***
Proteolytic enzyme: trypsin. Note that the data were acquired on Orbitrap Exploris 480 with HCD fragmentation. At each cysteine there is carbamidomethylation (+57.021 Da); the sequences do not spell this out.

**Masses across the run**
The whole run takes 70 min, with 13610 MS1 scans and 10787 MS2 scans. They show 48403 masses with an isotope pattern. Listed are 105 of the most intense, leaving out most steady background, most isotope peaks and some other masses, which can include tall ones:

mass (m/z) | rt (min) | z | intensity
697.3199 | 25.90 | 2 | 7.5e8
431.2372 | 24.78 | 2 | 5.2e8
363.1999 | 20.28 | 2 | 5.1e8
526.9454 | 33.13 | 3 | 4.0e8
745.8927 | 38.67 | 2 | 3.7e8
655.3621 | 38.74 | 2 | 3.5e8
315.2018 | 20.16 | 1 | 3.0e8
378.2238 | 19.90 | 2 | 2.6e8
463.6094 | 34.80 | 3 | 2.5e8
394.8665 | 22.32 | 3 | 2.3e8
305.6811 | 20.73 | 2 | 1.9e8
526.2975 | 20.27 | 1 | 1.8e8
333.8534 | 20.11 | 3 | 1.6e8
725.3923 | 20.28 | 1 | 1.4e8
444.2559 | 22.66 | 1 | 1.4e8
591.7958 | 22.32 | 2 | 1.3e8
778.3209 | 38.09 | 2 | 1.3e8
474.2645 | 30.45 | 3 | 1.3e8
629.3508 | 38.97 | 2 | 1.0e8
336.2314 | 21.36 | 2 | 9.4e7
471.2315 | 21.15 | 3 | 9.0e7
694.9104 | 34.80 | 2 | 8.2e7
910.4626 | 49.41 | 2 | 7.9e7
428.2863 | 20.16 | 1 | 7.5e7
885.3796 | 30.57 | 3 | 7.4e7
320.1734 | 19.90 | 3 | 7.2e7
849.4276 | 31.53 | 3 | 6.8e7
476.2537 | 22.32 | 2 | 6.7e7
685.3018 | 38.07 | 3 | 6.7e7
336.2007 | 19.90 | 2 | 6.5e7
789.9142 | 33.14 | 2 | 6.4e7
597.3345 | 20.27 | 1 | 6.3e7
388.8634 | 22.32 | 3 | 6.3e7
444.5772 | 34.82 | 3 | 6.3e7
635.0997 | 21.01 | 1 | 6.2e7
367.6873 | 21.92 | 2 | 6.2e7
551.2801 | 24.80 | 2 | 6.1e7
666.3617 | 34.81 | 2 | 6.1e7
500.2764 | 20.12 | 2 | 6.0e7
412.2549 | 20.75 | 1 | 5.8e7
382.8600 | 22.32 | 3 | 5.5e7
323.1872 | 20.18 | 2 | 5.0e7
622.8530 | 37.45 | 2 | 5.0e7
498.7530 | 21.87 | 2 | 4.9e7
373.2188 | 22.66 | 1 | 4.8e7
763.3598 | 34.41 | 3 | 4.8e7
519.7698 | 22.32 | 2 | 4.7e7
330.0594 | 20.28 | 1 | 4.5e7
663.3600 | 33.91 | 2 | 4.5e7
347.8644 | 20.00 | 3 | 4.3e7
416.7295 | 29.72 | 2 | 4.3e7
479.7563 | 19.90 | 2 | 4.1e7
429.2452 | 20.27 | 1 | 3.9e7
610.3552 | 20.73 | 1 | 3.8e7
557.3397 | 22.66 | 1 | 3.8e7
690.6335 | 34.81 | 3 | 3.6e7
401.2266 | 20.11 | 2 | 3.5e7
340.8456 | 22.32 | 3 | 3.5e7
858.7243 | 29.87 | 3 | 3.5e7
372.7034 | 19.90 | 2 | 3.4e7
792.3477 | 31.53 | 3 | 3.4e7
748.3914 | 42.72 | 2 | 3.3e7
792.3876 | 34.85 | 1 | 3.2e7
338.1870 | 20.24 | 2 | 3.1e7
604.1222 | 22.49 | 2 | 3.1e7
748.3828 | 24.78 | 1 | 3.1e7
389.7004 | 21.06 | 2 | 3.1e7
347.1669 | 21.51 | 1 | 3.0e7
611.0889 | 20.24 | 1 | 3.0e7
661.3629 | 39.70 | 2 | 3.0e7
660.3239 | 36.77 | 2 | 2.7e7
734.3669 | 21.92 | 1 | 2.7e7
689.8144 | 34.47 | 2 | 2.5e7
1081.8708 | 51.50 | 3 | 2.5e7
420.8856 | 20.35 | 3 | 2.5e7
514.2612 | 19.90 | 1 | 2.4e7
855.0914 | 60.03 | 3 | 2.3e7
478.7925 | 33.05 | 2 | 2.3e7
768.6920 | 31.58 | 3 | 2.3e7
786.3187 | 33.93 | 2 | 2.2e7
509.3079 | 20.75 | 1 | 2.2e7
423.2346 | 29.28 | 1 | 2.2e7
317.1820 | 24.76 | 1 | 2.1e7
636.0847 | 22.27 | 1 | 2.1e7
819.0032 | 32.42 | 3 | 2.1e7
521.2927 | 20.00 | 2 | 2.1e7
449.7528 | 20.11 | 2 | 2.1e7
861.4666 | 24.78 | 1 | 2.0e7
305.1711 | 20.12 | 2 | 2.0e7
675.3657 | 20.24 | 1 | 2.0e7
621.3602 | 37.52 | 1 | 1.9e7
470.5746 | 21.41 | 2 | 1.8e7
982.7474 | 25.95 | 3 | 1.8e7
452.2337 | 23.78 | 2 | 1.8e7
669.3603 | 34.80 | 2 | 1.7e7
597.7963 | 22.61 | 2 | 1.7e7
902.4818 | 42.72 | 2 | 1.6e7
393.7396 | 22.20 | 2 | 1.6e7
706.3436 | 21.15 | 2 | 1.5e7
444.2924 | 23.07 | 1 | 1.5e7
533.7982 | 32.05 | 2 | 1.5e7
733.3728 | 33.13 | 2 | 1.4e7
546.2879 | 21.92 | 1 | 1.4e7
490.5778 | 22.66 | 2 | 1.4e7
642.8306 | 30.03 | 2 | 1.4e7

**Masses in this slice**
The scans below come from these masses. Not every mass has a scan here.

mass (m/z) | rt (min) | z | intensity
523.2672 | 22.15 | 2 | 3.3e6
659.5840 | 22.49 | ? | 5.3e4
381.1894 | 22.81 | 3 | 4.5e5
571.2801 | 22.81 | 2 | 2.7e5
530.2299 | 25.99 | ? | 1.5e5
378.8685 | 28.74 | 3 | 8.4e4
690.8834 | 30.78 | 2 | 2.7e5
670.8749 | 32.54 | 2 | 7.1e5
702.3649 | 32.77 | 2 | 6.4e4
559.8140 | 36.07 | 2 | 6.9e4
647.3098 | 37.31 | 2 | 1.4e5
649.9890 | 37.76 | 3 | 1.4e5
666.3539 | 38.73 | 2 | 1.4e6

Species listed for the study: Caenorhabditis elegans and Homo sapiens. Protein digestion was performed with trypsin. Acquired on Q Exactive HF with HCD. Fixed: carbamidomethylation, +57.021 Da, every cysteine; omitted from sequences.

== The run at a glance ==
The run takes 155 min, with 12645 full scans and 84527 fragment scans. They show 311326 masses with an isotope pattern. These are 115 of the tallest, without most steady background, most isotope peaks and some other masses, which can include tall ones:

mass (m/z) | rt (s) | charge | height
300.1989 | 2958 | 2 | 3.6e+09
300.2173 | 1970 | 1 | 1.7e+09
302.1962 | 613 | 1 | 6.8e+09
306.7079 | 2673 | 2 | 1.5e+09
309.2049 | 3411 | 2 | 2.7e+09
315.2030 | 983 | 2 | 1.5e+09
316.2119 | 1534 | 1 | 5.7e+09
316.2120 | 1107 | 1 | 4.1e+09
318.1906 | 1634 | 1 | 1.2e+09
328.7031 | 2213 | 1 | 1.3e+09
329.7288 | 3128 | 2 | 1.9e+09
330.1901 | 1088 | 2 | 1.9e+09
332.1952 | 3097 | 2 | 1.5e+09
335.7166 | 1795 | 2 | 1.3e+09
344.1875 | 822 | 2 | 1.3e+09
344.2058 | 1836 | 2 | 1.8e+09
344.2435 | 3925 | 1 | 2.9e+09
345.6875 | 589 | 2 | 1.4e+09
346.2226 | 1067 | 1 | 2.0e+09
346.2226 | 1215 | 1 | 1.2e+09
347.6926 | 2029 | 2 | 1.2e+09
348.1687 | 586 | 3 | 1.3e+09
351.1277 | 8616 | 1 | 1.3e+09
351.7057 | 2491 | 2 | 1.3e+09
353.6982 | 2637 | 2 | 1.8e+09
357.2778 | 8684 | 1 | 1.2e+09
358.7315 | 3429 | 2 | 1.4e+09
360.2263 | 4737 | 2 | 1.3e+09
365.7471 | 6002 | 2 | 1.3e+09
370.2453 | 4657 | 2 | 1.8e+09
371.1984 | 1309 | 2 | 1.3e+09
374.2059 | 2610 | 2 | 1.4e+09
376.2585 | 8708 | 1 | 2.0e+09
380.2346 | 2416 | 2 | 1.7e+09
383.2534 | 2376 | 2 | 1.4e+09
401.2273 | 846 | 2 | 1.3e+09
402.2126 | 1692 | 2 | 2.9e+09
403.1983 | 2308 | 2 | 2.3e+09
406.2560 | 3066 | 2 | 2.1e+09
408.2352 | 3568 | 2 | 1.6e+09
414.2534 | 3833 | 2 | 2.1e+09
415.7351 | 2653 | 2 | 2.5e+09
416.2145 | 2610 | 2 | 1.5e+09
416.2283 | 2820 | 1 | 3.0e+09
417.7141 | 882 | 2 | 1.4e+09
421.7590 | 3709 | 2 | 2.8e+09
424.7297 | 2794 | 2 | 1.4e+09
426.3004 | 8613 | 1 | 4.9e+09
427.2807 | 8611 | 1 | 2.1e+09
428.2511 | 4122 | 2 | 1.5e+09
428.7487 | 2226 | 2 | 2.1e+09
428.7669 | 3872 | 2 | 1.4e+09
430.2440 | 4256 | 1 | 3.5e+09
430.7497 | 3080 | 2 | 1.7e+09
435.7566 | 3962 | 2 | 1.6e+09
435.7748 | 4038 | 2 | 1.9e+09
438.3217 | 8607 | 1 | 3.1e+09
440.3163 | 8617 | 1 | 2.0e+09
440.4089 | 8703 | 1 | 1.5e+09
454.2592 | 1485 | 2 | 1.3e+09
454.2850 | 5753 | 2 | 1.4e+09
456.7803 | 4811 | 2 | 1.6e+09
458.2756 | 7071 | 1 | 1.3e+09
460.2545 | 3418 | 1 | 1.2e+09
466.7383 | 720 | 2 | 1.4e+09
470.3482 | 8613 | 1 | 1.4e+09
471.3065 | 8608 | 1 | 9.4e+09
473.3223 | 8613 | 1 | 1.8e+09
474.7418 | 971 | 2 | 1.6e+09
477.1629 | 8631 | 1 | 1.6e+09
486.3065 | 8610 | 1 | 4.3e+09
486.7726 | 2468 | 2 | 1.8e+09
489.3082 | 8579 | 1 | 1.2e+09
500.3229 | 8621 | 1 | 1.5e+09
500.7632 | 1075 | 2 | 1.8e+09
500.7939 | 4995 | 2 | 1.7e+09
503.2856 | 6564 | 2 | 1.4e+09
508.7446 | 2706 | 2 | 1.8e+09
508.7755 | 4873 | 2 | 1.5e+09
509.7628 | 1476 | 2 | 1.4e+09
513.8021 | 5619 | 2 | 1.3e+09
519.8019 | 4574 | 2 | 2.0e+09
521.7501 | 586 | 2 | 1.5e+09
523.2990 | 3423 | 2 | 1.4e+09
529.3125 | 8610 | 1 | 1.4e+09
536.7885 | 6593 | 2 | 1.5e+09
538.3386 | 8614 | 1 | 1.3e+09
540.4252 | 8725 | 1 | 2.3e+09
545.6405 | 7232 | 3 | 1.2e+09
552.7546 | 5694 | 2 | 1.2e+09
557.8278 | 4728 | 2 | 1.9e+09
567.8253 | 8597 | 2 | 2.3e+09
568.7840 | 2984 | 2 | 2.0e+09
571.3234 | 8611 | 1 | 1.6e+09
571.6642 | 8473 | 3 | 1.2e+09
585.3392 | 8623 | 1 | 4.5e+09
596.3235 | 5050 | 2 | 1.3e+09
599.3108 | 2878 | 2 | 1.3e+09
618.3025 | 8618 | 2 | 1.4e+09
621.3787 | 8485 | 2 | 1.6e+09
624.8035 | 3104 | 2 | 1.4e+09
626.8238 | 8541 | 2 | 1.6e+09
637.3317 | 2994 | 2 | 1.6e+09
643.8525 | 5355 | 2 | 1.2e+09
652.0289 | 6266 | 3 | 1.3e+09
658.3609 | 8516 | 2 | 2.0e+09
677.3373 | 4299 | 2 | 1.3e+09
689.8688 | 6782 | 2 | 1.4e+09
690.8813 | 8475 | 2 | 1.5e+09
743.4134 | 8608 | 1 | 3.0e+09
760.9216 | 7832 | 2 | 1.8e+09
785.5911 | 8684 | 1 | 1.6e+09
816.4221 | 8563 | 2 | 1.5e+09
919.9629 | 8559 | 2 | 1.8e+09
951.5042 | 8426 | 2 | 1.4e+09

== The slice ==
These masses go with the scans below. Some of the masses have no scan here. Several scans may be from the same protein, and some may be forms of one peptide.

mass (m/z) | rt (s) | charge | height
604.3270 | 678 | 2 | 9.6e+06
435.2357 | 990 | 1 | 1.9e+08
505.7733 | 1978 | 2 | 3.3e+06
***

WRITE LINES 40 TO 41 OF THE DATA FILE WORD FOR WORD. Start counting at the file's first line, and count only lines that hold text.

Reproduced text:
367.6873 | 21.92 | 2 | 6.2e7
551.2801 | 24.80 | 2 | 6.1e7